No. 194: Zoom | Sony Gets in the Ride-Share Game | Can’t Be a One-Trick Pony

Zoom, Zoom, Zoom! The Exclusive Inside Story Of The New Billionaire Behind Tech’s Hottest IPO

While reading this piece, all I could think about was how different Zoom was from other Silicon Valley unicorns-turned public companies that are more well-known. The company registered to go public with a profit after having already turned a profit. Contrast that with companies like Uber which has had one profitable quarter and is pushing for a $120B valuation at its upcoming IPO.

Apparently, the CEO Eric Yuan reimburses the company even for smaller expenses like swag. Contrast that with Evan Spiegel who recorded $900k in security costs when Snap filed to go public. Yuan recorded no other compensation from Zoom, granted Snap was/is a cultural phenomenon and Zoom is far from that.

Further, there’s so much talk about the mercenary culture in Silicon Valley and how startups need to have all sorts of perks in order to retain talent. I’d be really interested to hear what it was about Zoom that enabled it to grow to 1,700 employees despite not having the flashiest office space.

The startup world has built this calculus around growth trumping profitability. Zoom seems to knock against that. I look forward to seeing how it’s IPO impacts the culture across the valley, particularly with its newly minted set of millionaire employees investing some of their capital in fledgling startups.

Sony becomes Uber’s newest rival in Japan

This can’t be too exciting a development for Japanese e-commerce Rakuten, also the largest investor in newly public Lyft. Rakuten’s CEO Hiroshi Mikitani has talked about his company’s investment in Lyft as more research than competitive move, but with a nearly $3B stake in the company they have got to be itching for Lyft to expand beyond the U.S. and the few Canadian cities where it operates.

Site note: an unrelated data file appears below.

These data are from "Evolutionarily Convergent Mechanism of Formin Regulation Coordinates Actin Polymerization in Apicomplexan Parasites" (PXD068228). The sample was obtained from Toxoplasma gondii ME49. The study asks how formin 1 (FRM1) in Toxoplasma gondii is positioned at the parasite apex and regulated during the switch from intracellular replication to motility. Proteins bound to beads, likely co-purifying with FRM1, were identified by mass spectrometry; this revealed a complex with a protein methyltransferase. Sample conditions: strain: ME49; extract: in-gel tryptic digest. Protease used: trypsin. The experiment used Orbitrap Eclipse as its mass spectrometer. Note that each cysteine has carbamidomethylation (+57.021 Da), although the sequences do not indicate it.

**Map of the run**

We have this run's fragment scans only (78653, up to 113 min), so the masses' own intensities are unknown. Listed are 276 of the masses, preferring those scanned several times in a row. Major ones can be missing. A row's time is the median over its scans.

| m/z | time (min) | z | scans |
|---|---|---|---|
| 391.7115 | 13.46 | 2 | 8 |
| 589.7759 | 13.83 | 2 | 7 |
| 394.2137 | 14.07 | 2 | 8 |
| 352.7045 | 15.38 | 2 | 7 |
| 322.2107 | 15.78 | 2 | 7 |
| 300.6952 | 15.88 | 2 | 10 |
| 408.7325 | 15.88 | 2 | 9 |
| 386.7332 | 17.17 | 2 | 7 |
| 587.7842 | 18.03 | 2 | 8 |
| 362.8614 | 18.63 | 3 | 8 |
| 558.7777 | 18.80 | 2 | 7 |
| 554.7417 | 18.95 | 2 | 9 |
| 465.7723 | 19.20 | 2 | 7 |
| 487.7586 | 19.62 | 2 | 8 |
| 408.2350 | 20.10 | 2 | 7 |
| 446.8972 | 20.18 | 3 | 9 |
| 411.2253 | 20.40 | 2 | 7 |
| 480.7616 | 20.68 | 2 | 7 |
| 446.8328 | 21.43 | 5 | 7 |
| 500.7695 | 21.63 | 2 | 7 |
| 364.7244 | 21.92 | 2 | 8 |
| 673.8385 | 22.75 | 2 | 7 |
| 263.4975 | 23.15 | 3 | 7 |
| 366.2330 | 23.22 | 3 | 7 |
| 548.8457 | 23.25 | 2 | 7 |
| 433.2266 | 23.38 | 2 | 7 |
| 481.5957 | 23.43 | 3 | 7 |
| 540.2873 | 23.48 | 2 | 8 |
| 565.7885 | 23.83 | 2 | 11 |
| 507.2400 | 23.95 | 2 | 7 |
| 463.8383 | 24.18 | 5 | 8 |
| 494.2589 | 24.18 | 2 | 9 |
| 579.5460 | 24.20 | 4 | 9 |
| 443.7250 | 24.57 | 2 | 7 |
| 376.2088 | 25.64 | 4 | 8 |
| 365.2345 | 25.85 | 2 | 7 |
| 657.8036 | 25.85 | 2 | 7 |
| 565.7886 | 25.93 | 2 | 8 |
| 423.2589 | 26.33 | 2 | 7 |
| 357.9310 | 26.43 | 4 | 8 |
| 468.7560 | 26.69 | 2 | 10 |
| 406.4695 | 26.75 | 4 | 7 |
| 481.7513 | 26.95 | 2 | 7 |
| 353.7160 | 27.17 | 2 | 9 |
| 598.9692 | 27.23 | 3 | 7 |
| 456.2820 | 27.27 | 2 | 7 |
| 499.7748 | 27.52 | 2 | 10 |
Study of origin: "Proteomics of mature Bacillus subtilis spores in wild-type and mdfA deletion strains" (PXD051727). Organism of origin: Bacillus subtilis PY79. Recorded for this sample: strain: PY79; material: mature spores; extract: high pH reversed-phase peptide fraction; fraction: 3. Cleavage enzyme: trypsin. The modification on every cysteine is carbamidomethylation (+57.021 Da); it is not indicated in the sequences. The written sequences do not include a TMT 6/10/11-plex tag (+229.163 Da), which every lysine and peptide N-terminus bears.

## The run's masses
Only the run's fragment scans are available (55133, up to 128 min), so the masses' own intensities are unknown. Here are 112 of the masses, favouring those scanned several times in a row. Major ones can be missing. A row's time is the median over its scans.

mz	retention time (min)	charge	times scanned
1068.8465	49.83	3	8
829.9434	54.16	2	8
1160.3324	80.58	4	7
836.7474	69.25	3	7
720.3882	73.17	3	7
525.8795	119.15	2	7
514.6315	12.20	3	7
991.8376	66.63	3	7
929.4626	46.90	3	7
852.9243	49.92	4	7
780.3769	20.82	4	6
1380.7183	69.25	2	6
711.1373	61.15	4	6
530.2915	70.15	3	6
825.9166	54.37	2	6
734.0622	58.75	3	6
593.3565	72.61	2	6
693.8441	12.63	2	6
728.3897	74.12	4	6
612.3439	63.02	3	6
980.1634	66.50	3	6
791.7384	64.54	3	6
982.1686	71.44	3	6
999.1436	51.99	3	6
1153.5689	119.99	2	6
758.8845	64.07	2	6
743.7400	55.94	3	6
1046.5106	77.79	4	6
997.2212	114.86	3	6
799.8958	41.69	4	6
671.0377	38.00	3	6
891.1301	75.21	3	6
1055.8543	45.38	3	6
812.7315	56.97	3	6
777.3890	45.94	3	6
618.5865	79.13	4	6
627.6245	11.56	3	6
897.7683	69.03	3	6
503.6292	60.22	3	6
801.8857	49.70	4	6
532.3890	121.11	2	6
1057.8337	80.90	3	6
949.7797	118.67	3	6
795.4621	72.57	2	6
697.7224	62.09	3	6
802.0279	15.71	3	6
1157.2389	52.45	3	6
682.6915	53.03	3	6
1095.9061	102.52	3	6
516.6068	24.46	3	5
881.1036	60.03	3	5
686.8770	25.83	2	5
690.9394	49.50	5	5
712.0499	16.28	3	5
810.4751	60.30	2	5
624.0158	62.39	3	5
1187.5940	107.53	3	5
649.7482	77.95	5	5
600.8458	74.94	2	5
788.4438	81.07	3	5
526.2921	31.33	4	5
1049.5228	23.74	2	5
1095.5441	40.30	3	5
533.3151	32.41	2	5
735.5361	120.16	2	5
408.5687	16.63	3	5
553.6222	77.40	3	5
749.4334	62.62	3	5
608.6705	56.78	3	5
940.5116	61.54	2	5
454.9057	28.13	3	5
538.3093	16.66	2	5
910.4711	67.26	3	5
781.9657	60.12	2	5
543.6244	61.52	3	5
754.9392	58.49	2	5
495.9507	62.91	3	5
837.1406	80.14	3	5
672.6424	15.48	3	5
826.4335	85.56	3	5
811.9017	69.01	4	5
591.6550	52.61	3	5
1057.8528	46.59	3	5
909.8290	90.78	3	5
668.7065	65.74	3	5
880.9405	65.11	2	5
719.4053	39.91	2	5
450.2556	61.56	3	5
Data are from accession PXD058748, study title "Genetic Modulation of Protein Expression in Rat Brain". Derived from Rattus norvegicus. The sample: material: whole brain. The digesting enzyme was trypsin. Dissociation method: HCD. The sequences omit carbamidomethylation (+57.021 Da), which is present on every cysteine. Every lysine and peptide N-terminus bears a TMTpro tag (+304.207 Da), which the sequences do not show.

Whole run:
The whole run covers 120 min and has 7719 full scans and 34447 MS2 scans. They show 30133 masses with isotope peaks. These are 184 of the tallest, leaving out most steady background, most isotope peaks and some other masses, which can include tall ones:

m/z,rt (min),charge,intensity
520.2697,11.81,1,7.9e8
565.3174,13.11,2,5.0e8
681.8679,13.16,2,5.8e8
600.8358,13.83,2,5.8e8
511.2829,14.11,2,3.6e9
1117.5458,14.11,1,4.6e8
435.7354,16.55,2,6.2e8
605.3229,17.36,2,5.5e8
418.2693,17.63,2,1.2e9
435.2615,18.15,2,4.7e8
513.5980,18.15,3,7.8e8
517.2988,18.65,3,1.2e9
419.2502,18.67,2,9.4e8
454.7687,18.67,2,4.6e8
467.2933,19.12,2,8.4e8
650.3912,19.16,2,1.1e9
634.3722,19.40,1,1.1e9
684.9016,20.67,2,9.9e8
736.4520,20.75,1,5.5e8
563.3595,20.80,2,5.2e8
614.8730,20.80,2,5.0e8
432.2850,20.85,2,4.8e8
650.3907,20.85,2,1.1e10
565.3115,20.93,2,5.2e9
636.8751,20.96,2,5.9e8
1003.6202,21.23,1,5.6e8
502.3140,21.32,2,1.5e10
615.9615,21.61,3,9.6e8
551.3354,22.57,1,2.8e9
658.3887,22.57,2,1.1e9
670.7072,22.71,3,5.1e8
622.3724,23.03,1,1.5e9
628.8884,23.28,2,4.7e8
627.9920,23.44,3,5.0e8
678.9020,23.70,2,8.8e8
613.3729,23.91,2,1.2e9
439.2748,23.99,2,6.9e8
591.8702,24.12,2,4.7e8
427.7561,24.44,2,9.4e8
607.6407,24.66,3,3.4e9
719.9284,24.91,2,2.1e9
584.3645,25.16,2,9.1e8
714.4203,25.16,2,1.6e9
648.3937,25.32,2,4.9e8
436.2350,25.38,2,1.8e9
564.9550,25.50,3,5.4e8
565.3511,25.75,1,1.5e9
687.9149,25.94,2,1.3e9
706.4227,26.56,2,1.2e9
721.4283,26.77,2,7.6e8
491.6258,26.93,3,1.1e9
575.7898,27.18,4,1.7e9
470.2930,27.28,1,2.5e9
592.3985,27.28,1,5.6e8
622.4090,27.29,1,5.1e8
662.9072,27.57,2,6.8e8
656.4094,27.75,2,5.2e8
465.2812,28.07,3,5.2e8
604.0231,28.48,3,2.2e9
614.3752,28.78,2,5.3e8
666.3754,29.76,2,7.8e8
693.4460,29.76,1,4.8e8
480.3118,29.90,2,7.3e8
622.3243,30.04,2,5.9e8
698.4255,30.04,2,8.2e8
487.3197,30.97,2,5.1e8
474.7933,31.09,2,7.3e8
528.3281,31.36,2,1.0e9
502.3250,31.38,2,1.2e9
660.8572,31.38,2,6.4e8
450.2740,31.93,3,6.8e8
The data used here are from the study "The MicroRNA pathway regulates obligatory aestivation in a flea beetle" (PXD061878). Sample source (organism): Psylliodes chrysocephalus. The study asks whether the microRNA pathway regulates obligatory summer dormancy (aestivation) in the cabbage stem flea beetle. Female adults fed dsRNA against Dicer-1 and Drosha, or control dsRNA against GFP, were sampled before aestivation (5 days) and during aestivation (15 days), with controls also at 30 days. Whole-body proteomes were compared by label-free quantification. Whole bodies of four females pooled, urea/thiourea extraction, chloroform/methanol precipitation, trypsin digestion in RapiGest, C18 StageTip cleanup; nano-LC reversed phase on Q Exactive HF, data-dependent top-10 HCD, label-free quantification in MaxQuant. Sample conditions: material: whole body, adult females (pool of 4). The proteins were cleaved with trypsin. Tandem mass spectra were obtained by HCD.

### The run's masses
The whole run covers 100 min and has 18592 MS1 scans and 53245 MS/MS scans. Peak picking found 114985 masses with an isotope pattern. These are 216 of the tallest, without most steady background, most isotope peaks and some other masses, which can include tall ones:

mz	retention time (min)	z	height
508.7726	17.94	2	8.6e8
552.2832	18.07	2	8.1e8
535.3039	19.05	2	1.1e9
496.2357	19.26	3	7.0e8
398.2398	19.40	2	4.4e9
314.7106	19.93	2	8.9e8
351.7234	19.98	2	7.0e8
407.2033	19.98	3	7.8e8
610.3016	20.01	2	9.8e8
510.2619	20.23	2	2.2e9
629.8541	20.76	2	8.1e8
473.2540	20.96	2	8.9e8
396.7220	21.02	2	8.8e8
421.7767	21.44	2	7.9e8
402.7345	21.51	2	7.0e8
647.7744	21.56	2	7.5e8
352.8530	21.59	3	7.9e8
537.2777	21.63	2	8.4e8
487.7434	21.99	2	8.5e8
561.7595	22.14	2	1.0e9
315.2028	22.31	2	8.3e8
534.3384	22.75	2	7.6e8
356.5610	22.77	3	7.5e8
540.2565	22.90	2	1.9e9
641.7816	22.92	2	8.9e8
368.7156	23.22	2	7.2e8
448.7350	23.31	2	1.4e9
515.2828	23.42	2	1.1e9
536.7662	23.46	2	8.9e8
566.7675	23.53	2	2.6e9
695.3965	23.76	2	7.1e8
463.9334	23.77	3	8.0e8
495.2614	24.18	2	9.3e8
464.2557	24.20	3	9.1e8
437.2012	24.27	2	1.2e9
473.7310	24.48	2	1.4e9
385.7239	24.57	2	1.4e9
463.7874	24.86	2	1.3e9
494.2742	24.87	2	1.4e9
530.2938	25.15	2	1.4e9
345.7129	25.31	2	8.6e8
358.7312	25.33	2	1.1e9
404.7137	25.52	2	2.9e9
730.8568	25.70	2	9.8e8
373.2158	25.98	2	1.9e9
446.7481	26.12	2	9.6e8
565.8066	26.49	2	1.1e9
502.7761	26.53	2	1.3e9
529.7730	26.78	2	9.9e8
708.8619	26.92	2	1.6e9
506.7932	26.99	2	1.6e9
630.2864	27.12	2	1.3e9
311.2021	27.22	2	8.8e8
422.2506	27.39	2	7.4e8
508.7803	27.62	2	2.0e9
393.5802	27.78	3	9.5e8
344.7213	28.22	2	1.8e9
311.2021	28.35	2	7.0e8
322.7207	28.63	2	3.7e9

It’s time to rethink oil and gas as a funding source for development

The extent to which resource-rich African countries are still placing their bets on oil and gas being the primary driver of their countries’ development induces anxiety. Kurt Davis does an effective job providing cases on Angola, Sudan, South Sudan, Angola, Mozambique, and Tanzania and how they’re probably going to find themselves stuck with their current approach to meeting their budgets and developing their countries. He goes on to map out how the thinking of policymakers needs to shift in order for these sort of countries to begin diversifying their economies. As I think about the rapid changes in technology and how software is driving so much change in how the world works, I really hope policymakers wake up.

No. 44: My A-Listers For Africa – Business and Policy

For quite some time, I have wanted to distill my sources for information and analysis on business and policy across Africa. I will try to keep this post updated with a list of the people I follow for insights. Some post long-form content. Some stick to Twitter. Here goes: